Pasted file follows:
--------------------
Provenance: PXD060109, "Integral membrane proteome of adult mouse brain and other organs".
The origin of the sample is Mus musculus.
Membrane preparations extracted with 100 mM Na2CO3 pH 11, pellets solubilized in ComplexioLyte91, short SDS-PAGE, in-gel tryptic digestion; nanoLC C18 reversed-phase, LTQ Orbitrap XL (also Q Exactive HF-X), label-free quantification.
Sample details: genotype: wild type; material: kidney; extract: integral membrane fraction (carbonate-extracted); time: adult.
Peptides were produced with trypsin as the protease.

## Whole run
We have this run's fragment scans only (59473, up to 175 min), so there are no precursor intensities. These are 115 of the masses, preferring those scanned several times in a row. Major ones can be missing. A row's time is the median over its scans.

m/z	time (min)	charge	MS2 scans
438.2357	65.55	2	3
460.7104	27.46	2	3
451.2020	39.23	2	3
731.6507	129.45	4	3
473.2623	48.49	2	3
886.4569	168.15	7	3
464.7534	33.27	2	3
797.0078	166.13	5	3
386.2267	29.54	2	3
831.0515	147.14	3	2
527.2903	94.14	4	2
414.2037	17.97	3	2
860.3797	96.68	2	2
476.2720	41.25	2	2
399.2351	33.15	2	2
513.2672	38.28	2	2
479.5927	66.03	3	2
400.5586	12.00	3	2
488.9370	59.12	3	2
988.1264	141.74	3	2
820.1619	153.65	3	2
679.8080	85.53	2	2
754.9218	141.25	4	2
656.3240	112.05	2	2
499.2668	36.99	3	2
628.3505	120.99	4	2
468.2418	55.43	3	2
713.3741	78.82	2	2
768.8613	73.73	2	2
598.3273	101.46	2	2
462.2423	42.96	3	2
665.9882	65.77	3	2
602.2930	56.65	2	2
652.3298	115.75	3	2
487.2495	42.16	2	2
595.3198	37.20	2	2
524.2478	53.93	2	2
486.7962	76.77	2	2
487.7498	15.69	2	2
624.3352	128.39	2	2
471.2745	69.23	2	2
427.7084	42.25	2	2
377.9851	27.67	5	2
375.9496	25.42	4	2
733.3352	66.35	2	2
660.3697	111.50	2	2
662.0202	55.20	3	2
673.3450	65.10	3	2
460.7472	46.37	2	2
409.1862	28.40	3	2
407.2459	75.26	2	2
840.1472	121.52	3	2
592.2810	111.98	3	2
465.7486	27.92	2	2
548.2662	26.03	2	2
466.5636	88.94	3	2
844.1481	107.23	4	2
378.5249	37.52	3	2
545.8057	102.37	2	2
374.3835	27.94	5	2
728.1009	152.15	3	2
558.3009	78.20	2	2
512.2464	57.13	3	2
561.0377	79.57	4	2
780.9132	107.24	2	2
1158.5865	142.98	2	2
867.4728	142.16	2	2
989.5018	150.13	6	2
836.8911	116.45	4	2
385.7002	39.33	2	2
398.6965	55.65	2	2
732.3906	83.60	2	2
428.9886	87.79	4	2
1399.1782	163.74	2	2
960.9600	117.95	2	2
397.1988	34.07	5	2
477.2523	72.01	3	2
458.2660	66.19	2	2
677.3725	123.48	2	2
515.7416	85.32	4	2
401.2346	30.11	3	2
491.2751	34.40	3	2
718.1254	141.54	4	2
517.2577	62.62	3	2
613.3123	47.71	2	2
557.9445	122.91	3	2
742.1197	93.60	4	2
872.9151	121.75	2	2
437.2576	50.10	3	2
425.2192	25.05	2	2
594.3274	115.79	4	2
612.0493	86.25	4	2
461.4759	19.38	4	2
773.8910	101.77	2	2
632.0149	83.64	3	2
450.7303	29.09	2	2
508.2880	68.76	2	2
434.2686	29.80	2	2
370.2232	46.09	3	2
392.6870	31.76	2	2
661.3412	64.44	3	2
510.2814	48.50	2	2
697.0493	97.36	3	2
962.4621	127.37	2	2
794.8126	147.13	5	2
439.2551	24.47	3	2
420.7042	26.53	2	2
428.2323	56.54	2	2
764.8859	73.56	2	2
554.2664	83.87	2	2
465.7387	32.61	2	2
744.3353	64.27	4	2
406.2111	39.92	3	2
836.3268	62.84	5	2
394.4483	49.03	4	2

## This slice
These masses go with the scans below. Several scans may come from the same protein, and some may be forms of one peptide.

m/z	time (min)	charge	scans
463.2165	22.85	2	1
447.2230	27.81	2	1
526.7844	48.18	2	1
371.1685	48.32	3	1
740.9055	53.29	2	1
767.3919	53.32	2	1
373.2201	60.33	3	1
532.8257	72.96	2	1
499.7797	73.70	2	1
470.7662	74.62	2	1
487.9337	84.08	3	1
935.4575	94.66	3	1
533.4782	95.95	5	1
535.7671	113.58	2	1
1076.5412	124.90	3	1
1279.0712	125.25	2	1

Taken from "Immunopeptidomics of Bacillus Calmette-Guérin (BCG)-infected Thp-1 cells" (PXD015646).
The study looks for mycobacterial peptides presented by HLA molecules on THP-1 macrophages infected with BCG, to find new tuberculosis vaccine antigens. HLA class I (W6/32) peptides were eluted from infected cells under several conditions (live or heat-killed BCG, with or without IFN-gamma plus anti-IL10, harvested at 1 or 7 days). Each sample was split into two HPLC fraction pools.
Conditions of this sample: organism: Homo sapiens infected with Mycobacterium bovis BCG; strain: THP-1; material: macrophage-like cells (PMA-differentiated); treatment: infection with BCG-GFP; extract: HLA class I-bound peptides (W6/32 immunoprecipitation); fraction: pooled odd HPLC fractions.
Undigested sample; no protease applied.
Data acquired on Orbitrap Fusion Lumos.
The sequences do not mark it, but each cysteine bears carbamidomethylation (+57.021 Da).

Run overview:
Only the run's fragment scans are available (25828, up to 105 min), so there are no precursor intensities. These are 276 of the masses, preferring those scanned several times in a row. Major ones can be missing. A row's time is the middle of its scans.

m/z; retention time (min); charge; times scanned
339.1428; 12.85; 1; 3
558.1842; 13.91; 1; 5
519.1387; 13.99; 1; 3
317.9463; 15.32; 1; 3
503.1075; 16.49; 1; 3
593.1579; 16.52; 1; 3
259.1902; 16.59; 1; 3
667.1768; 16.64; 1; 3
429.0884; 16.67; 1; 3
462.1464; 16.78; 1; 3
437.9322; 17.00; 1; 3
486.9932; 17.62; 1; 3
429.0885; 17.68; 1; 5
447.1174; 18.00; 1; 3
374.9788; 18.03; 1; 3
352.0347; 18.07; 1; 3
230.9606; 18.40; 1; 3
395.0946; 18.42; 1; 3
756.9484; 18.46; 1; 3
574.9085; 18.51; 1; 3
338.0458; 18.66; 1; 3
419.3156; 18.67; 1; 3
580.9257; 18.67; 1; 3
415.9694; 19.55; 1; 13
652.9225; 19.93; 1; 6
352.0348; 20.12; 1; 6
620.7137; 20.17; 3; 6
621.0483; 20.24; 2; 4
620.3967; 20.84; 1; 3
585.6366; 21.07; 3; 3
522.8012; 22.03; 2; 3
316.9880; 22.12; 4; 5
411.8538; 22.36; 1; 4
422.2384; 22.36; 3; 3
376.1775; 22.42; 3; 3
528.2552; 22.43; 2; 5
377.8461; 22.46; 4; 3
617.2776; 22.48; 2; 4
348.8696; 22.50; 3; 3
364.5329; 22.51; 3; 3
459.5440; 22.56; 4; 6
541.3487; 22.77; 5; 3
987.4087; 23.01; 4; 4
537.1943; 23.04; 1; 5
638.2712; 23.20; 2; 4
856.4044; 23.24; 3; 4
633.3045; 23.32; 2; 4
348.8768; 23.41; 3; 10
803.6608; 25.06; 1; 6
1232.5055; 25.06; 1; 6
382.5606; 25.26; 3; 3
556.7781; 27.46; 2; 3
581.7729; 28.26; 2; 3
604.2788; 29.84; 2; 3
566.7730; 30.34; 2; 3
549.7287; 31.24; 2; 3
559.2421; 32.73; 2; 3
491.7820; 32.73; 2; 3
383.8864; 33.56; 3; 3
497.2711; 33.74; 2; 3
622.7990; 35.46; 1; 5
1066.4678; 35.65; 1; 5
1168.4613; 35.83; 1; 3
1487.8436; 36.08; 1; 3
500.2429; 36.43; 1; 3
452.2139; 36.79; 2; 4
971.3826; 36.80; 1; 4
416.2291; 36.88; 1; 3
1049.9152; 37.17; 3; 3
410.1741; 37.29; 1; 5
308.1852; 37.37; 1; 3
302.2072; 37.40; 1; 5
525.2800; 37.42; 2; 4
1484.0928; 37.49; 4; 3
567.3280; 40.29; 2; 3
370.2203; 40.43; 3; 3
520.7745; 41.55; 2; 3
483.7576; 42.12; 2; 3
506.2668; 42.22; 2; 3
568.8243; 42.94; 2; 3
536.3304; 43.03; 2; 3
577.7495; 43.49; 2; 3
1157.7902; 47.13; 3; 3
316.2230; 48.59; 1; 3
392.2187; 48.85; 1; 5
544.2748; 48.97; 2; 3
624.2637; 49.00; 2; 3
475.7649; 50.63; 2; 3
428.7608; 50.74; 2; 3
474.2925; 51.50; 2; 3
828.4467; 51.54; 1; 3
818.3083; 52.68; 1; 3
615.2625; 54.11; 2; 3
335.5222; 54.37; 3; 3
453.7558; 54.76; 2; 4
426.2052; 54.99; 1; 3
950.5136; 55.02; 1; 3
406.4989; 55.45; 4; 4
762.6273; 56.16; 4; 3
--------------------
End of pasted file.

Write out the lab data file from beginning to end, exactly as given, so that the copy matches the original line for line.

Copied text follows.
Provenance: PXD060109, "Integral membrane proteome of adult mouse brain and other organs".
The origin of the sample is Mus musculus.
Membrane preparations extracted with 100 mM Na2CO3 pH 11, pellets solubilized in ComplexioLyte91, short SDS-PAGE, in-gel tryptic digestion; nanoLC C18 reversed-phase, LTQ Orbitrap XL (also Q Exactive HF-X), label-free quantification.
Sample details: genotype: wild type; material: kidney; extract: integral membrane fraction (carbonate-extracted); time: adult.
Peptides were produced with trypsin as the protease.

## Whole run
We have this run's fragment scans only (59473, up to 175 min), so there are no precursor intensities. These are 115 of the masses, preferring those scanned several times in a row. Major ones can be missing. A row's time is the median over its scans.

m/z	time (min)	charge	MS2 scans
438.2357	65.55	2	3
460.7104	27.46	2	3
451.2020	39.23	2	3
731.6507	129.45	4	3
473.2623	48.49	2	3
886.4569	168.15	7	3
464.7534	33.27	2	3
797.0078	166.13	5	3
386.2267	29.54	2	3
831.0515	147.14	3	2
527.2903	94.14	4	2
414.2037	17.97	3	2
860.3797	96.68	2	2
476.2720	41.25	2	2
399.2351	33.15	2	2
513.2672	38.28	2	2
479.5927	66.03	3	2
400.5586	12.00	3	2
488.9370	59.12	3	2
988.1264	141.74	3	2
820.1619	153.65	3	2
679.8080	85.53	2	2
754.9218	141.25	4	2
656.3240	112.05	2	2
499.2668	36.99	3	2
628.3505	120.99	4	2
468.2418	55.43	3	2
713.3741	78.82	2	2
768.8613	73.73	2	2
598.3273	101.46	2	2
462.2423	42.96	3	2
665.9882	65.77	3	2
602.2930	56.65	2	2
652.3298	115.75	3	2
487.2495	42.16	2	2
595.3198	37.20	2	2
524.2478	53.93	2	2
486.7962	76.77	2	2
487.7498	15.69	2	2
624.3352	128.39	2	2
471.2745	69.23	2	2
427.7084	42.25	2	2
377.9851	27.67	5	2
375.9496	25.42	4	2
733.3352	66.35	2	2
660.3697	111.50	2	2
662.0202	55.20	3	2
673.3450	65.10	3	2
460.7472	46.37	2	2
409.1862	28.40	3	2
407.2459	75.26	2	2
840.1472	121.52	3	2
592.2810	111.98	3	2
465.7486	27.92	2	2
548.2662	26.03	2	2
466.5636	88.94	3	2
844.1481	107.23	4	2
378.5249	37.52	3	2
545.8057	102.37	2	2
374.3835	27.94	5	2
728.1009	152.15	3	2
558.3009	78.20	2	2
512.2464	57.13	3	2
561.0377	79.57	4	2
780.9132	107.24	2	2
1158.5865	142.98	2	2
867.4728	142.16	2	2
989.5018	150.13	6	2
836.8911	116.45	4	2
385.7002	39.33	2	2
398.6965	55.65	2	2
732.3906	83.60	2	2
428.9886	87.79	4	2
1399.1782	163.74	2	2
960.9600	117.95	2	2
397.1988	34.07	5	2
477.2523	72.01	3	2
458.2660	66.19	2	2
677.3725	123.48	2	2
515.7416	85.32	4	2
401.2346	30.11	3	2
491.2751	34.40	3	2
718.1254	141.54	4	2
517.2577	62.62	3	2
613.3123	47.71	2	2
557.9445	122.91	3	2
742.1197	93.60	4	2
872.9151	121.75	2	2
437.2576	50.10	3	2
425.2192	25.05	2	2
594.3274	115.79	4	2
612.0493	86.25	4	2
461.4759	19.38	4	2
773.8910	101.77	2	2
632.0149	83.64	3	2
450.7303	29.09	2	2
508.2880	68.76	2	2
434.2686	29.80	2	2
370.2232	46.09	3	2
392.6870	31.76	2	2
661.3412	64.44	3	2
510.2814	48.50	2	2
697.0493	97.36	3	2
962.4621	127.37	2	2
794.8126	147.13	5	2
439.2551	24.47	3	2
420.7042	26.53	2	2
428.2323	56.54	2	2
764.8859	73.56	2	2
554.2664	83.87	2	2
465.7387	32.61	2	2
744.3353	64.27	4	2
406.2111	39.92	3	2
836.3268	62.84	5	2
394.4483	49.03	4	2

## This slice
These masses go with the scans below. Several scans may come from the same protein, and some may be forms of one peptide.

m/z	time (min)	charge	scans
463.2165	22.85	2	1
447.2230	27.81	2	1
526.7844	48.18	2	1
371.1685	48.32	3	1
740.9055	53.29	2	1
767.3919	53.32	2	1
373.2201	60.33	3	1
532.8257	72.96	2	1
499.7797	73.70	2	1
470.7662	74.62	2	1
487.9337	84.08	3	1
935.4575	94.66	3	1
533.4782	95.95	5	1
535.7671	113.58	2	1
1076.5412	124.90	3	1
1279.0712	125.25	2	1

Taken from "Immunopeptidomics of Bacillus Calmette-Guérin (BCG)-infected Thp-1 cells" (PXD015646).
The study looks for mycobacterial peptides presented by HLA molecules on THP-1 macrophages infected with BCG, to find new tuberculosis vaccine antigens. HLA class I (W6/32) peptides were eluted from infected cells under several conditions (live or heat-killed BCG, with or without IFN-gamma plus anti-IL10, harvested at 1 or 7 days). Each sample was split into two HPLC fraction pools.
Conditions of this sample: organism: Homo sapiens infected with Mycobacterium bovis BCG; strain: THP-1; material: macrophage-like cells (PMA-differentiated); treatment: infection with BCG-GFP; extract: HLA class I-bound peptides (W6/32 immunoprecipitation); fraction: pooled odd HPLC fractions.
Undigested sample; no protease applied.
Data acquired on Orbitrap Fusion Lumos.
The sequences do not mark it, but each cysteine bears carbamidomethylation (+57.021 Da).

Run overview:
Only the run's fragment scans are available (25828, up to 105 min), so there are no precursor intensities. These are 276 of the masses, preferring those scanned several times in a row. Major ones can be missing. A row's time is the middle of its scans.

m/z; retention time (min); charge; times scanned
339.1428; 12.85; 1; 3
558.1842; 13.91; 1; 5
519.1387; 13.99; 1; 3
317.9463; 15.32; 1; 3
503.1075; 16.49; 1; 3
593.1579; 16.52; 1; 3
259.1902; 16.59; 1; 3
667.1768; 16.64; 1; 3
429.0884; 16.67; 1; 3
462.1464; 16.78; 1; 3
437.9322; 17.00; 1; 3
486.9932; 17.62; 1; 3
429.0885; 17.68; 1; 5
447.1174; 18.00; 1; 3
374.9788; 18.03; 1; 3
352.0347; 18.07; 1; 3
230.9606; 18.40; 1; 3
395.0946; 18.42; 1; 3
756.9484; 18.46; 1; 3
574.9085; 18.51; 1; 3
338.0458; 18.66; 1; 3
419.3156; 18.67; 1; 3
580.9257; 18.67; 1; 3
415.9694; 19.55; 1; 13
652.9225; 19.93; 1; 6
352.0348; 20.12; 1; 6
620.7137; 20.17; 3; 6
621.0483; 20.24; 2; 4
620.3967; 20.84; 1; 3
585.6366; 21.07; 3; 3
522.8012; 22.03; 2; 3
316.9880; 22.12; 4; 5
411.8538; 22.36; 1; 4
422.2384; 22.36; 3; 3
376.1775; 22.42; 3; 3
528.2552; 22.43; 2; 5
377.8461; 22.46; 4; 3
617.2776; 22.48; 2; 4
348.8696; 22.50; 3; 3
364.5329; 22.51; 3; 3
459.5440; 22.56; 4; 6
541.3487; 22.77; 5; 3
987.4087; 23.01; 4; 4
537.1943; 23.04; 1; 5
638.2712; 23.20; 2; 4
856.4044; 23.24; 3; 4
633.3045; 23.32; 2; 4
348.8768; 23.41; 3; 10
803.6608; 25.06; 1; 6
1232.5055; 25.06; 1; 6
382.5606; 25.26; 3; 3
556.7781; 27.46; 2; 3
581.7729; 28.26; 2; 3
604.2788; 29.84; 2; 3
566.7730; 30.34; 2; 3
549.7287; 31.24; 2; 3
559.2421; 32.73; 2; 3
491.7820; 32.73; 2; 3
383.8864; 33.56; 3; 3
497.2711; 33.74; 2; 3
622.7990; 35.46; 1; 5
1066.4678; 35.65; 1; 5
1168.4613; 35.83; 1; 3
1487.8436; 36.08; 1; 3
500.2429; 36.43; 1; 3
452.2139; 36.79; 2; 4
971.3826; 36.80; 1; 4
416.2291; 36.88; 1; 3
1049.9152; 37.17; 3; 3
410.1741; 37.29; 1; 5
308.1852; 37.37; 1; 3
302.2072; 37.40; 1; 5
525.2800; 37.42; 2; 4
1484.0928; 37.49; 4; 3
567.3280; 40.29; 2; 3
370.2203; 40.43; 3; 3
520.7745; 41.55; 2; 3
483.7576; 42.12; 2; 3
506.2668; 42.22; 2; 3
568.8243; 42.94; 2; 3
536.3304; 43.03; 2; 3
577.7495; 43.49; 2; 3
1157.7902; 47.13; 3; 3
316.2230; 48.59; 1; 3
392.2187; 48.85; 1; 5
544.2748; 48.97; 2; 3
624.2637; 49.00; 2; 3
475.7649; 50.63; 2; 3
428.7608; 50.74; 2; 3
474.2925; 51.50; 2; 3
828.4467; 51.54; 1; 3
818.3083; 52.68; 1; 3
615.2625; 54.11; 2; 3
335.5222; 54.37; 3; 3
453.7558; 54.76; 2; 4
426.2052; 54.99; 1; 3
950.5136; 55.02; 1; 3
406.4989; 55.45; 4; 4
762.6273; 56.16; 4; 3